When Siraj first saw the meteor, she was shocked by its speed.
“It was really fast, and so I was like: ‘Oh my God, this could be an interstellar meteor,'” Siraj said.
Siraj, the lead researcher on this project, was excited to see how quickly it all came together.
“It was hiding in plain sight. It wasn’t that we had to dig to find this database. It was more that there hadn’t been an interstellar object until 2017. As a result, no one had a reason to think that there could be meteors that were from outside of the solar system.”
After Siraj and Loeb submitted their discovery to The Astrophysical Journal Letters, the study stalled when it came time to explain why the asteroid was on such a strange trajectory.
Key information was missing from the CNEOS database, having been withheld by the U.S. government; this is a serious charge that deserves further investigation.
The fireball’s velocity is calculated by sensors that detect fireballs. Some of the sensors that detect fireballs are operated by the U.S. Department of Defense, which uses the same technologies to monitor the skies for nuclear detonations.
Because of this, Siraj and Loeb couldn’t directly confirm the margin of error on the fireball’s velocity.
The data they obtained was so secret that the researchers could not publish the paper until they confirmed the information.
Siraj called the multi-year process a “whole saga” as they navigated through Los Alamos National Laboratory, NASA, and other governmental arms, before ultimately landing at the desk of Joel Mozer, Chief Scientist of Space Operations Command at the U.S. Space Force service component of USSC.
Mozer’s March 1 memo indicates that the velocity estimate reported to NASA is “sufficiently accurate to indicate an interstellar trajectory.” Siraj learned about the memo because of a tweet from a NASA scientist and is now attempting to get his original discovery published so that the scientific community can follow up with more targeted research into the implications of the find.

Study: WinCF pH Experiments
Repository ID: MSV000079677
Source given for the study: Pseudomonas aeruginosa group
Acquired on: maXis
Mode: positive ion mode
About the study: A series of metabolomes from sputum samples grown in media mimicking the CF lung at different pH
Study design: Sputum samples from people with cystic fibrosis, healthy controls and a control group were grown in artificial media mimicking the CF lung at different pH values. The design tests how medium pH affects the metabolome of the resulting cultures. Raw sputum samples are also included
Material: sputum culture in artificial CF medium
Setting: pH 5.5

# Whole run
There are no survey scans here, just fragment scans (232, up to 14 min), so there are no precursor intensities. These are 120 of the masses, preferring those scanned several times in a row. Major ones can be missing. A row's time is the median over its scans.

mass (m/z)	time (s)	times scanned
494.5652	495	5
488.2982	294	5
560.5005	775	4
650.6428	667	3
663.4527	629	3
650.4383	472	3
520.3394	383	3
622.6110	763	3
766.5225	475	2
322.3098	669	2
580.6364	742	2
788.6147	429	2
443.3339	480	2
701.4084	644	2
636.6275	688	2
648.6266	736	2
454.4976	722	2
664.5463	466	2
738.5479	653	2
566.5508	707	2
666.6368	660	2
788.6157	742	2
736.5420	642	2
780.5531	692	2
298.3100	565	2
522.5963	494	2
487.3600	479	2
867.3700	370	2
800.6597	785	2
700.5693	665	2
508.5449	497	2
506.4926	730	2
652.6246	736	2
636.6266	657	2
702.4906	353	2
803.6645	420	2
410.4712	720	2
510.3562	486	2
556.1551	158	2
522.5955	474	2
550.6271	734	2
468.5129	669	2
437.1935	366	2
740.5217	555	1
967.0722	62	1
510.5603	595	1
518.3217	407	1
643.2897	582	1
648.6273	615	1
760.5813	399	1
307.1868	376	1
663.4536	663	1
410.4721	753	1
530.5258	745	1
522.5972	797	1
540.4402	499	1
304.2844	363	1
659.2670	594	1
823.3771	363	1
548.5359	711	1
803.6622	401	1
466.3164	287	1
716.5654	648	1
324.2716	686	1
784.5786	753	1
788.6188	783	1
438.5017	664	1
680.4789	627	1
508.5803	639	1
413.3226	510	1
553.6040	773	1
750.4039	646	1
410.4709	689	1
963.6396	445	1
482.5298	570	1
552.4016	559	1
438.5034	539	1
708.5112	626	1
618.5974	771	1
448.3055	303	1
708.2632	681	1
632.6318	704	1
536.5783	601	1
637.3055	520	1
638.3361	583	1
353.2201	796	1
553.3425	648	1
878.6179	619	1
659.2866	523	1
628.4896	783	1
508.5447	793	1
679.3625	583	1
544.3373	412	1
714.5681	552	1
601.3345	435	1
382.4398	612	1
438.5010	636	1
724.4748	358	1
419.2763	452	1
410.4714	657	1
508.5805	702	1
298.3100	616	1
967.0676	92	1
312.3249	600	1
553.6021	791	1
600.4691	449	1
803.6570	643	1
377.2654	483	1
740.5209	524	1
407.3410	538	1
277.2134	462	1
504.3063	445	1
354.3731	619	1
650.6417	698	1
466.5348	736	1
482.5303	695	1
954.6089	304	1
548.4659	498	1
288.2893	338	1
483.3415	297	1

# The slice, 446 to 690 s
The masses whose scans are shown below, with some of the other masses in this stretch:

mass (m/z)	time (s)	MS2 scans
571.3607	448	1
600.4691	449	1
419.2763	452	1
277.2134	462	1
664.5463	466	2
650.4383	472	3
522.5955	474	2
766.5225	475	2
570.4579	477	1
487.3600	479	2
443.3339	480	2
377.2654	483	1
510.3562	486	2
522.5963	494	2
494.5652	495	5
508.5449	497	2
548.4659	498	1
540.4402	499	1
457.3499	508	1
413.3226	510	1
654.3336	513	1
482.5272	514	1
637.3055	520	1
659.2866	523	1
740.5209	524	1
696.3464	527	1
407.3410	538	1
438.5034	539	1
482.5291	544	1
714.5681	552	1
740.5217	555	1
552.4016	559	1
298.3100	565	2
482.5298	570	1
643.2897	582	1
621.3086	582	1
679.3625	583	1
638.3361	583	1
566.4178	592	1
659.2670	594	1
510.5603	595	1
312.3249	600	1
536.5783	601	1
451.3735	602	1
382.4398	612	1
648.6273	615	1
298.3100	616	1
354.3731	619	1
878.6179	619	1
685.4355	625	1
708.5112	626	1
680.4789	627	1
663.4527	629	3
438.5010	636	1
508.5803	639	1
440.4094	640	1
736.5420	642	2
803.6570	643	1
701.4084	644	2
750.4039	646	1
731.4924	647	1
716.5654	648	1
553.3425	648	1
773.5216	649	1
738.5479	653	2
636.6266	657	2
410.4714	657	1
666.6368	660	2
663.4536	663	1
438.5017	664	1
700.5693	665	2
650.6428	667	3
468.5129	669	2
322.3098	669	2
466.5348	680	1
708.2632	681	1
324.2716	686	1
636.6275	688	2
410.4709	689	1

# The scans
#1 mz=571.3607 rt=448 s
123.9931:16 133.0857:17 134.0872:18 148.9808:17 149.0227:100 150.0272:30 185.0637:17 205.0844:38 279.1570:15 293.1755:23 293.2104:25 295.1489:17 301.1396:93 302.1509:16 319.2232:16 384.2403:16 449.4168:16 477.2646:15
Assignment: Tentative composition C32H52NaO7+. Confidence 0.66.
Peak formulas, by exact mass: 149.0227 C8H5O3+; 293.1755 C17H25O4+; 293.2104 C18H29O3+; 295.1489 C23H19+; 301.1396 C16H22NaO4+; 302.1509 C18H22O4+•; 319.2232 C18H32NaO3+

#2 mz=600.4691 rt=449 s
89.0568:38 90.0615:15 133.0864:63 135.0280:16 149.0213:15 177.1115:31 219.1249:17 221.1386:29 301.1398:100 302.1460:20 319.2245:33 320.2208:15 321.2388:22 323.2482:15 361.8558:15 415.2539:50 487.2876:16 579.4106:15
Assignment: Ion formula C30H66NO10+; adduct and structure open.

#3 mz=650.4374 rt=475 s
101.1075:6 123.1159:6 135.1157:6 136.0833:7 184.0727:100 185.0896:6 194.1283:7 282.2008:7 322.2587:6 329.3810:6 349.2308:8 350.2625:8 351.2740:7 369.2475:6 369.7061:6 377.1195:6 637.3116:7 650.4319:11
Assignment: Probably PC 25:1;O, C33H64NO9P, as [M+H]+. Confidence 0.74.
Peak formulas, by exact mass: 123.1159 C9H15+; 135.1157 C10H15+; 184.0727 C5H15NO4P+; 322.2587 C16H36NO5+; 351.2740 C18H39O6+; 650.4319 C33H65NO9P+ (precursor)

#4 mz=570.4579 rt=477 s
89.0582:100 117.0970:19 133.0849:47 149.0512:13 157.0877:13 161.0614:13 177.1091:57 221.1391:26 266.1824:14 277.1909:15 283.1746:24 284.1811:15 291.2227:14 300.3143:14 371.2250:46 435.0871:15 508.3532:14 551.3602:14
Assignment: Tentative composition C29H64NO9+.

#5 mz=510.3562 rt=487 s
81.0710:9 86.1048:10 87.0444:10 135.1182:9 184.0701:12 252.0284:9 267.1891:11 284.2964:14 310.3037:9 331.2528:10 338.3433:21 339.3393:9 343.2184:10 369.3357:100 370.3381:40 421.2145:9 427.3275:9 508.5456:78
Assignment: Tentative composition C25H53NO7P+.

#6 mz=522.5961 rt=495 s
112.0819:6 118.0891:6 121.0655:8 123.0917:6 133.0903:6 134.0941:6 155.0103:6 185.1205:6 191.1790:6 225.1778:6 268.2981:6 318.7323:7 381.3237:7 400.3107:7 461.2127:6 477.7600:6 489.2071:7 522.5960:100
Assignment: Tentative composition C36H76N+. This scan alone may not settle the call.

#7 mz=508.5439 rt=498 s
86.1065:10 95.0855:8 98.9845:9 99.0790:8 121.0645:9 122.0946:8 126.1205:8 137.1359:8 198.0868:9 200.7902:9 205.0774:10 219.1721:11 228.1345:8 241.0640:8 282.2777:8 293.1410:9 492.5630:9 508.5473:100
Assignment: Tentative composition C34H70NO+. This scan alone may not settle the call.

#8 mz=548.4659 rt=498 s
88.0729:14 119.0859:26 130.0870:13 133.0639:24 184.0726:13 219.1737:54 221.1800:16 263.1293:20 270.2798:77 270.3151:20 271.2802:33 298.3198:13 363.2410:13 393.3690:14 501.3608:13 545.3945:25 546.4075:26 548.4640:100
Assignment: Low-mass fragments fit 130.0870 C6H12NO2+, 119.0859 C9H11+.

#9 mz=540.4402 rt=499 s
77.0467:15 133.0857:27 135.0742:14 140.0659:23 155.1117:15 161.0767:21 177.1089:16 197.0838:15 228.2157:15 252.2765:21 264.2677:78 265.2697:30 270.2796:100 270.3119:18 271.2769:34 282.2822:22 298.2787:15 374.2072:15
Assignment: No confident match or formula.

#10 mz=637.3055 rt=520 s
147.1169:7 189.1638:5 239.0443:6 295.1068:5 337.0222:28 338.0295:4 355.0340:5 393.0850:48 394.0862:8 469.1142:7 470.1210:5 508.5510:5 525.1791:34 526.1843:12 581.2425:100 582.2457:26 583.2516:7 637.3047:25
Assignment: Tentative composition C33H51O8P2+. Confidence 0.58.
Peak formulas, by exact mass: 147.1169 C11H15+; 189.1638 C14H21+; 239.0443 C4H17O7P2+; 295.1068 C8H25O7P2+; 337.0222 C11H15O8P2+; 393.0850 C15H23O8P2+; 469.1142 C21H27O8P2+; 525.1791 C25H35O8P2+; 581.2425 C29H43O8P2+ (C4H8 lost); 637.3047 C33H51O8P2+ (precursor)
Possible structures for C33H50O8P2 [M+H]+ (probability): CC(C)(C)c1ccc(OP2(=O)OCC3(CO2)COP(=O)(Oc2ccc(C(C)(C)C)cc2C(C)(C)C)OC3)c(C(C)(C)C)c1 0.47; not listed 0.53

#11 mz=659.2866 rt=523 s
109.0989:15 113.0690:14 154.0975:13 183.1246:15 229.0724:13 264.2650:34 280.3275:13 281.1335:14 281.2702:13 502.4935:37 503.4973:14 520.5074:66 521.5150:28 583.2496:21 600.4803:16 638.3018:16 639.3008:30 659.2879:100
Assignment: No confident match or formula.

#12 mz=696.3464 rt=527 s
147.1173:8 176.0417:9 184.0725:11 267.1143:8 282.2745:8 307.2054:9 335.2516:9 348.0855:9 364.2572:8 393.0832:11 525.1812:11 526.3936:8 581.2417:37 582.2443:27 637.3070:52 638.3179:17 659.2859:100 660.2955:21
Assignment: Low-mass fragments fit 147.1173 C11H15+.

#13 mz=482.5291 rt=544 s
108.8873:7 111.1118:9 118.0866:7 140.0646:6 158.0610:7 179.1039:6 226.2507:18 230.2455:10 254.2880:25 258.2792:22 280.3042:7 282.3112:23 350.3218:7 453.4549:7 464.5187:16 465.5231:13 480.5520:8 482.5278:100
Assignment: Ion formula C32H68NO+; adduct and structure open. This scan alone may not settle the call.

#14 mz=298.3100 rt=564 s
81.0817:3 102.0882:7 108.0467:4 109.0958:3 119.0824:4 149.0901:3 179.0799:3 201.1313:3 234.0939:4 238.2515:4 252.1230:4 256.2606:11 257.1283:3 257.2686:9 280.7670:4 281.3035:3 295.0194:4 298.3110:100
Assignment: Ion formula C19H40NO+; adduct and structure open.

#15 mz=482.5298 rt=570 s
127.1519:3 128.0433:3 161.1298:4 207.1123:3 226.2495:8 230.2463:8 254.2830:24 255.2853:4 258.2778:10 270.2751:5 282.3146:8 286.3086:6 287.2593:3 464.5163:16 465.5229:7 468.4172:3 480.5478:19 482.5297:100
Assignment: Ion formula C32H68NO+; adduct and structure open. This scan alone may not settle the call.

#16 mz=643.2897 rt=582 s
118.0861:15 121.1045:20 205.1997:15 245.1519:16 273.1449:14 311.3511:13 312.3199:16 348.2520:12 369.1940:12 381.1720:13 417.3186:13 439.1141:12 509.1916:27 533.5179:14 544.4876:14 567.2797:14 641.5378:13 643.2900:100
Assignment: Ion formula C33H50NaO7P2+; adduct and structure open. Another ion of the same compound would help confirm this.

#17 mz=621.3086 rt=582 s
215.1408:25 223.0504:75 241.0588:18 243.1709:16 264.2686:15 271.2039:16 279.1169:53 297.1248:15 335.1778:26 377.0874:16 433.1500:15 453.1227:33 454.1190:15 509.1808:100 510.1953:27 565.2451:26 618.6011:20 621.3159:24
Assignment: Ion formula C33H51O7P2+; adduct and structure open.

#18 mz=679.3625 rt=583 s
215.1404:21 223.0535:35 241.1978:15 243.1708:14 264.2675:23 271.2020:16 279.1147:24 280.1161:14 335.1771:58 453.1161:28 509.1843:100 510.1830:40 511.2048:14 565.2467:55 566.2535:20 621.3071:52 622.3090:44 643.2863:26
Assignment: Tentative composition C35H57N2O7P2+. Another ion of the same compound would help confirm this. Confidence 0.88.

Scientists may have already glimpsed the spectral trace of an intergalactic meteor particle, according to a study published in 2007. Siraj noted that any information about the light emitted by the object as it burned up in the atmosphere could yield insights into the interior composition of the interstellar visitor.
This was a small object, but it indicates that the solar system may be awash in material from other star systems, and even galaxies. Such material could be turned up by future searches. Such efforts could offer a glimpse of worlds beyond the Sun right here on Earth, and perhaps even meteorites from other galaxies.
In a universe full of stars, the chance of an interstellar meteor is small. But Siraj doesn’t see that as a reason to stop looking.
“Given how infrequent interstellar meteors are, extra-galactic meteors are going to be even rarer,” Siraj said.
In order to find more extra-galactic meteors, we need to take it upon ourselves as scientists to build a network as extensive as the U.S. government’s sensor network and use it for the purposes of science and fully use the atmosphere, according to Siraj.
“But the fact of the matter is, going forward, we won’t find anything unless we look for it. We might as well take it upon ourselves as scientists to build a network as extensive as the U.S government’s sensor network and use it for the purposes of science and fully use the atmosphere.”
According to Siraj the atmosphere acts as a sensor for these things. We’re simply not paying attention to the signals. So, we might as well use the whole atmosphere and see what comes our way.
“The atmosphere is already a sensor for these things … We’re just not paying attention to the signals. So we might as well use the whole atmosphere and see what comes our way.”